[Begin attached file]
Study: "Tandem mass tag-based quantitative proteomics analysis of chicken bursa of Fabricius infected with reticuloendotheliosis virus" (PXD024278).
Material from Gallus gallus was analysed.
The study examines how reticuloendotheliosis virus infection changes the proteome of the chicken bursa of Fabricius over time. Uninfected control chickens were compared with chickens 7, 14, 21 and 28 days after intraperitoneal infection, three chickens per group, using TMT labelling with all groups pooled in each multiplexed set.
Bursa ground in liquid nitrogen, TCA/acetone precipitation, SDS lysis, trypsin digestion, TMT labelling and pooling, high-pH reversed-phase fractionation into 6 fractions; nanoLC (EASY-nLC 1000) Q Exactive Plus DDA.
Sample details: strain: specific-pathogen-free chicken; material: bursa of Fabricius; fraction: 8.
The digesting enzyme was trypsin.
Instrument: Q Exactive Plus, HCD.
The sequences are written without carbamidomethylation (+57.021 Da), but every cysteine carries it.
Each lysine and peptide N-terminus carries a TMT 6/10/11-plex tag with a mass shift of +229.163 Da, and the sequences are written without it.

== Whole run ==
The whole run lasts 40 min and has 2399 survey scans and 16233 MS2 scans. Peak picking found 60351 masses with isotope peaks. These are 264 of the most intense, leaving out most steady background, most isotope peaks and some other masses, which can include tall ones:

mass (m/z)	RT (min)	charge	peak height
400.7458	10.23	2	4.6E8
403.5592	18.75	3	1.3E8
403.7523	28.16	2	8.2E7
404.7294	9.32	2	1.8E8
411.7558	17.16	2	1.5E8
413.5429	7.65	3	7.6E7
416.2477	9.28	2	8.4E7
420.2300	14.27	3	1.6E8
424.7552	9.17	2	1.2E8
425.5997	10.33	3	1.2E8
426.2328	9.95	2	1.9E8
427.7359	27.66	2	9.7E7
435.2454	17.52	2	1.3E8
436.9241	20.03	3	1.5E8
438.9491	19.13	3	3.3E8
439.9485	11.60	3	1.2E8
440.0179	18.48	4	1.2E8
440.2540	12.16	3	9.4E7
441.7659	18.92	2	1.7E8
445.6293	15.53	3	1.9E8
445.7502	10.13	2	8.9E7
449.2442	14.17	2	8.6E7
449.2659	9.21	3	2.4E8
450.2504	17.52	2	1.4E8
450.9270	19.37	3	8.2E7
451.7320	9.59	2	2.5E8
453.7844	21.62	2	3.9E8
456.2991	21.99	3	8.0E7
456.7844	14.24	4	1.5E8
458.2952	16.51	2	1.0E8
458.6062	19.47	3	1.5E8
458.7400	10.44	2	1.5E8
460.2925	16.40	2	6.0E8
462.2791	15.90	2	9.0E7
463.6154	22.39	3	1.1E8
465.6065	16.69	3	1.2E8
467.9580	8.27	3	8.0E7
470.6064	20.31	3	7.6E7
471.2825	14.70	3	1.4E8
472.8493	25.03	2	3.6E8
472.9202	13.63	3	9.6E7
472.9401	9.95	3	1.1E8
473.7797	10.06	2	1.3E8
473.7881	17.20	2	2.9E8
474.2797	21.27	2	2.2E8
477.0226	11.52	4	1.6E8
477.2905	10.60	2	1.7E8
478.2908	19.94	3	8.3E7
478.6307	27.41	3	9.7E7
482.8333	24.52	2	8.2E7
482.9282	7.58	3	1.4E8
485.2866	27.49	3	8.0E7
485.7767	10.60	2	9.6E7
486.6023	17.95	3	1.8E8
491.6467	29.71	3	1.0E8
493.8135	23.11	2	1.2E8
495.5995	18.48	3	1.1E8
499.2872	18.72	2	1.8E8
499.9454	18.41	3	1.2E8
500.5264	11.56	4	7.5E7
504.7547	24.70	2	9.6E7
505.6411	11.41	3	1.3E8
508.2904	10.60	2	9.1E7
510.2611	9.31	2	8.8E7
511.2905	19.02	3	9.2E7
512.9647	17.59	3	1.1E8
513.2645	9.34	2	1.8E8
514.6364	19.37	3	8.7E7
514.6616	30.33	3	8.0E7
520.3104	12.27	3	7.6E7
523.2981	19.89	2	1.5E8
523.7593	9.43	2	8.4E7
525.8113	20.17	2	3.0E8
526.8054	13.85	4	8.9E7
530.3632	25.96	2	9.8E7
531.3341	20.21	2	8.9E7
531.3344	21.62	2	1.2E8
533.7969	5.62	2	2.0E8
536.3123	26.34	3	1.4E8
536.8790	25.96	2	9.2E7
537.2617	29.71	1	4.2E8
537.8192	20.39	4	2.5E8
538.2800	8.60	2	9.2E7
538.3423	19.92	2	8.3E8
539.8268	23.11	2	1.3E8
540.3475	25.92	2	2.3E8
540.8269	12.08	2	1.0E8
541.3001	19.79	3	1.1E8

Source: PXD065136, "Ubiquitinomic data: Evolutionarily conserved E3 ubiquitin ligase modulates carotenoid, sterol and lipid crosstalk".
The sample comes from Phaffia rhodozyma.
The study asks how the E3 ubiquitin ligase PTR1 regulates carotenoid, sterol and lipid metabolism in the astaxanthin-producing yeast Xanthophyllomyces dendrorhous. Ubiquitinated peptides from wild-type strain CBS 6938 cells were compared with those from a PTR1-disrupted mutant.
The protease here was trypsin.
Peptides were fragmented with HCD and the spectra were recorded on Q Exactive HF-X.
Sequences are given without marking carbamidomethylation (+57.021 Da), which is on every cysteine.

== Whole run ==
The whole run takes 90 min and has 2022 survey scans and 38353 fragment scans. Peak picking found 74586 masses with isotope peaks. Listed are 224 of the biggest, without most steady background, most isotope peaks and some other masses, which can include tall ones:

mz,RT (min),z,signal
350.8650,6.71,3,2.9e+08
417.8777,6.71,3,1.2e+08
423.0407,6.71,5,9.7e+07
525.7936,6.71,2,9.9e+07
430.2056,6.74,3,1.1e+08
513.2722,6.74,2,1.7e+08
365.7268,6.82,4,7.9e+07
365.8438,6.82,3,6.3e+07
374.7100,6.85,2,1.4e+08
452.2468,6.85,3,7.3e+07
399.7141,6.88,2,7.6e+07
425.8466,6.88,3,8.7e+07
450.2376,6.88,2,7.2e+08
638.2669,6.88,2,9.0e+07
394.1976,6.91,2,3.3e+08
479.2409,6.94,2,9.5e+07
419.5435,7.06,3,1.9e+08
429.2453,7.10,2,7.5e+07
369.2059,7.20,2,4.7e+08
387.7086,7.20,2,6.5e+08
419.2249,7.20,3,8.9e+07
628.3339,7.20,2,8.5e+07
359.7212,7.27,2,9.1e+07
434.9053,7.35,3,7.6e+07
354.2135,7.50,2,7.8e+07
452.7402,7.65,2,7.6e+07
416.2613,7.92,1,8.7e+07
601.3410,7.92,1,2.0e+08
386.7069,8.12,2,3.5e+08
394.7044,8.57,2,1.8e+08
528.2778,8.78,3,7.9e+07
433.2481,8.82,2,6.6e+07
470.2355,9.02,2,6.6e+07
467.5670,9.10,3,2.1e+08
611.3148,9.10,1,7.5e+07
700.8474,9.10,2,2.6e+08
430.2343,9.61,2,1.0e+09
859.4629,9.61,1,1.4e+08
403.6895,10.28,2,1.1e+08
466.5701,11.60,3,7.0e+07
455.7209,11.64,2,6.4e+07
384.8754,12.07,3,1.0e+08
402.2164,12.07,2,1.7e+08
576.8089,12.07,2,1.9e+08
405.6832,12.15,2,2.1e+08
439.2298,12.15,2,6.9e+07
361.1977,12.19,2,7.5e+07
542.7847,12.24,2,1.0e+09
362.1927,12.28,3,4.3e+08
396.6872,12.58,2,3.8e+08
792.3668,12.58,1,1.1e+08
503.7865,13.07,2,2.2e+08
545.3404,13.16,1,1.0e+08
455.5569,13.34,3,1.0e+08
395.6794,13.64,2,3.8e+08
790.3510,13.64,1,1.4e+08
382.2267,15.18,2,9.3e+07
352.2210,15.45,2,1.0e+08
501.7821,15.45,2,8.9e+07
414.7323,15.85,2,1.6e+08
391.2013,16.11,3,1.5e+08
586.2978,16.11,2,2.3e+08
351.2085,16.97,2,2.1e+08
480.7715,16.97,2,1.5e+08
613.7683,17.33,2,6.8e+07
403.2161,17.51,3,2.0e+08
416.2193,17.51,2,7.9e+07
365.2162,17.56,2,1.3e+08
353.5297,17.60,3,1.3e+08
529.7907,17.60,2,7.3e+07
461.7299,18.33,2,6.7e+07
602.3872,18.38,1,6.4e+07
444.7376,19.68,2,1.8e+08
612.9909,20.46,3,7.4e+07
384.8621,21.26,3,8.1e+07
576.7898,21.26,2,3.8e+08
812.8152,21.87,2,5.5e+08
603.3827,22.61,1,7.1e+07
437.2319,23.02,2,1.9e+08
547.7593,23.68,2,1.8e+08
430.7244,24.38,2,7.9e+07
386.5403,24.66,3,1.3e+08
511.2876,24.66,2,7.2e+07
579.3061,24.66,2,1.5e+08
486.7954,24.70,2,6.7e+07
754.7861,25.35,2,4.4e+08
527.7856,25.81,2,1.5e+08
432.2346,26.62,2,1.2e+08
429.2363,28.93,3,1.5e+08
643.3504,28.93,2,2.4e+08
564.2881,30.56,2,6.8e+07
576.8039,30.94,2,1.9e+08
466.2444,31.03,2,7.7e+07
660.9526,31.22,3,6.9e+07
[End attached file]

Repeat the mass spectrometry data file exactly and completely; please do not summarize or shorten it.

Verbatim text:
Study: "Tandem mass tag-based quantitative proteomics analysis of chicken bursa of Fabricius infected with reticuloendotheliosis virus" (PXD024278).
Material from Gallus gallus was analysed.
The study examines how reticuloendotheliosis virus infection changes the proteome of the chicken bursa of Fabricius over time. Uninfected control chickens were compared with chickens 7, 14, 21 and 28 days after intraperitoneal infection, three chickens per group, using TMT labelling with all groups pooled in each multiplexed set.
Bursa ground in liquid nitrogen, TCA/acetone precipitation, SDS lysis, trypsin digestion, TMT labelling and pooling, high-pH reversed-phase fractionation into 6 fractions; nanoLC (EASY-nLC 1000) Q Exactive Plus DDA.
Sample details: strain: specific-pathogen-free chicken; material: bursa of Fabricius; fraction: 8.
The digesting enzyme was trypsin.
Instrument: Q Exactive Plus, HCD.
The sequences are written without carbamidomethylation (+57.021 Da), but every cysteine carries it.
Each lysine and peptide N-terminus carries a TMT 6/10/11-plex tag with a mass shift of +229.163 Da, and the sequences are written without it.

== Whole run ==
The whole run lasts 40 min and has 2399 survey scans and 16233 MS2 scans. Peak picking found 60351 masses with isotope peaks. These are 264 of the most intense, leaving out most steady background, most isotope peaks and some other masses, which can include tall ones:

mass (m/z)	RT (min)	charge	peak height
400.7458	10.23	2	4.6E8
403.5592	18.75	3	1.3E8
403.7523	28.16	2	8.2E7
404.7294	9.32	2	1.8E8
411.7558	17.16	2	1.5E8
413.5429	7.65	3	7.6E7
416.2477	9.28	2	8.4E7
420.2300	14.27	3	1.6E8
424.7552	9.17	2	1.2E8
425.5997	10.33	3	1.2E8
426.2328	9.95	2	1.9E8
427.7359	27.66	2	9.7E7
435.2454	17.52	2	1.3E8
436.9241	20.03	3	1.5E8
438.9491	19.13	3	3.3E8
439.9485	11.60	3	1.2E8
440.0179	18.48	4	1.2E8
440.2540	12.16	3	9.4E7
441.7659	18.92	2	1.7E8
445.6293	15.53	3	1.9E8
445.7502	10.13	2	8.9E7
449.2442	14.17	2	8.6E7
449.2659	9.21	3	2.4E8
450.2504	17.52	2	1.4E8
450.9270	19.37	3	8.2E7
451.7320	9.59	2	2.5E8
453.7844	21.62	2	3.9E8
456.2991	21.99	3	8.0E7
456.7844	14.24	4	1.5E8
458.2952	16.51	2	1.0E8
458.6062	19.47	3	1.5E8
458.7400	10.44	2	1.5E8
460.2925	16.40	2	6.0E8
462.2791	15.90	2	9.0E7
463.6154	22.39	3	1.1E8
465.6065	16.69	3	1.2E8
467.9580	8.27	3	8.0E7
470.6064	20.31	3	7.6E7
471.2825	14.70	3	1.4E8
472.8493	25.03	2	3.6E8
472.9202	13.63	3	9.6E7
472.9401	9.95	3	1.1E8
473.7797	10.06	2	1.3E8
473.7881	17.20	2	2.9E8
474.2797	21.27	2	2.2E8
477.0226	11.52	4	1.6E8
477.2905	10.60	2	1.7E8
478.2908	19.94	3	8.3E7
478.6307	27.41	3	9.7E7
482.8333	24.52	2	8.2E7
482.9282	7.58	3	1.4E8
485.2866	27.49	3	8.0E7
485.7767	10.60	2	9.6E7
486.6023	17.95	3	1.8E8
491.6467	29.71	3	1.0E8
493.8135	23.11	2	1.2E8
495.5995	18.48	3	1.1E8
499.2872	18.72	2	1.8E8
499.9454	18.41	3	1.2E8
500.5264	11.56	4	7.5E7
504.7547	24.70	2	9.6E7
505.6411	11.41	3	1.3E8
508.2904	10.60	2	9.1E7
510.2611	9.31	2	8.8E7
511.2905	19.02	3	9.2E7
512.9647	17.59	3	1.1E8
513.2645	9.34	2	1.8E8
514.6364	19.37	3	8.7E7
514.6616	30.33	3	8.0E7
520.3104	12.27	3	7.6E7
523.2981	19.89	2	1.5E8
523.7593	9.43	2	8.4E7
525.8113	20.17	2	3.0E8
526.8054	13.85	4	8.9E7
530.3632	25.96	2	9.8E7
531.3341	20.21	2	8.9E7
531.3344	21.62	2	1.2E8
533.7969	5.62	2	2.0E8
536.3123	26.34	3	1.4E8
536.8790	25.96	2	9.2E7
537.2617	29.71	1	4.2E8
537.8192	20.39	4	2.5E8
538.2800	8.60	2	9.2E7
538.3423	19.92	2	8.3E8
539.8268	23.11	2	1.3E8
540.3475	25.92	2	2.3E8
540.8269	12.08	2	1.0E8
541.3001	19.79	3	1.1E8

Source: PXD065136, "Ubiquitinomic data: Evolutionarily conserved E3 ubiquitin ligase modulates carotenoid, sterol and lipid crosstalk".
The sample comes from Phaffia rhodozyma.
The study asks how the E3 ubiquitin ligase PTR1 regulates carotenoid, sterol and lipid metabolism in the astaxanthin-producing yeast Xanthophyllomyces dendrorhous. Ubiquitinated peptides from wild-type strain CBS 6938 cells were compared with those from a PTR1-disrupted mutant.
The protease here was trypsin.
Peptides were fragmented with HCD and the spectra were recorded on Q Exactive HF-X.
Sequences are given without marking carbamidomethylation (+57.021 Da), which is on every cysteine.

== Whole run ==
The whole run takes 90 min and has 2022 survey scans and 38353 fragment scans. Peak picking found 74586 masses with isotope peaks. Listed are 224 of the biggest, without most steady background, most isotope peaks and some other masses, which can include tall ones:

mz,RT (min),z,signal
350.8650,6.71,3,2.9e+08
417.8777,6.71,3,1.2e+08
423.0407,6.71,5,9.7e+07
525.7936,6.71,2,9.9e+07
430.2056,6.74,3,1.1e+08
513.2722,6.74,2,1.7e+08
365.7268,6.82,4,7.9e+07
365.8438,6.82,3,6.3e+07
374.7100,6.85,2,1.4e+08
452.2468,6.85,3,7.3e+07
399.7141,6.88,2,7.6e+07
425.8466,6.88,3,8.7e+07
450.2376,6.88,2,7.2e+08
638.2669,6.88,2,9.0e+07
394.1976,6.91,2,3.3e+08
479.2409,6.94,2,9.5e+07
419.5435,7.06,3,1.9e+08
429.2453,7.10,2,7.5e+07
369.2059,7.20,2,4.7e+08
387.7086,7.20,2,6.5e+08
419.2249,7.20,3,8.9e+07
628.3339,7.20,2,8.5e+07
359.7212,7.27,2,9.1e+07
434.9053,7.35,3,7.6e+07
354.2135,7.50,2,7.8e+07
452.7402,7.65,2,7.6e+07
416.2613,7.92,1,8.7e+07
601.3410,7.92,1,2.0e+08
386.7069,8.12,2,3.5e+08
394.7044,8.57,2,1.8e+08
528.2778,8.78,3,7.9e+07
433.2481,8.82,2,6.6e+07
470.2355,9.02,2,6.6e+07
467.5670,9.10,3,2.1e+08
611.3148,9.10,1,7.5e+07
700.8474,9.10,2,2.6e+08
430.2343,9.61,2,1.0e+09
859.4629,9.61,1,1.4e+08
403.6895,10.28,2,1.1e+08
466.5701,11.60,3,7.0e+07
455.7209,11.64,2,6.4e+07
384.8754,12.07,3,1.0e+08
402.2164,12.07,2,1.7e+08
576.8089,12.07,2,1.9e+08
405.6832,12.15,2,2.1e+08
439.2298,12.15,2,6.9e+07
361.1977,12.19,2,7.5e+07
542.7847,12.24,2,1.0e+09
362.1927,12.28,3,4.3e+08
396.6872,12.58,2,3.8e+08
792.3668,12.58,1,1.1e+08
503.7865,13.07,2,2.2e+08
545.3404,13.16,1,1.0e+08
455.5569,13.34,3,1.0e+08
395.6794,13.64,2,3.8e+08
790.3510,13.64,1,1.4e+08
382.2267,15.18,2,9.3e+07
352.2210,15.45,2,1.0e+08
501.7821,15.45,2,8.9e+07
414.7323,15.85,2,1.6e+08
391.2013,16.11,3,1.5e+08
586.2978,16.11,2,2.3e+08
351.2085,16.97,2,2.1e+08
480.7715,16.97,2,1.5e+08
613.7683,17.33,2,6.8e+07
403.2161,17.51,3,2.0e+08
416.2193,17.51,2,7.9e+07
365.2162,17.56,2,1.3e+08
353.5297,17.60,3,1.3e+08
529.7907,17.60,2,7.3e+07
461.7299,18.33,2,6.7e+07
602.3872,18.38,1,6.4e+07
444.7376,19.68,2,1.8e+08
612.9909,20.46,3,7.4e+07
384.8621,21.26,3,8.1e+07
576.7898,21.26,2,3.8e+08
812.8152,21.87,2,5.5e+08
603.3827,22.61,1,7.1e+07
437.2319,23.02,2,1.9e+08
547.7593,23.68,2,1.8e+08
430.7244,24.38,2,7.9e+07
386.5403,24.66,3,1.3e+08
511.2876,24.66,2,7.2e+07
579.3061,24.66,2,1.5e+08
486.7954,24.70,2,6.7e+07
754.7861,25.35,2,4.4e+08
527.7856,25.81,2,1.5e+08
432.2346,26.62,2,1.2e+08
429.2363,28.93,3,1.5e+08
643.3504,28.93,2,2.4e+08
564.2881,30.56,2,6.8e+07
576.8039,30.94,2,1.9e+08
466.2444,31.03,2,7.7e+07
660.9526,31.22,3,6.9e+07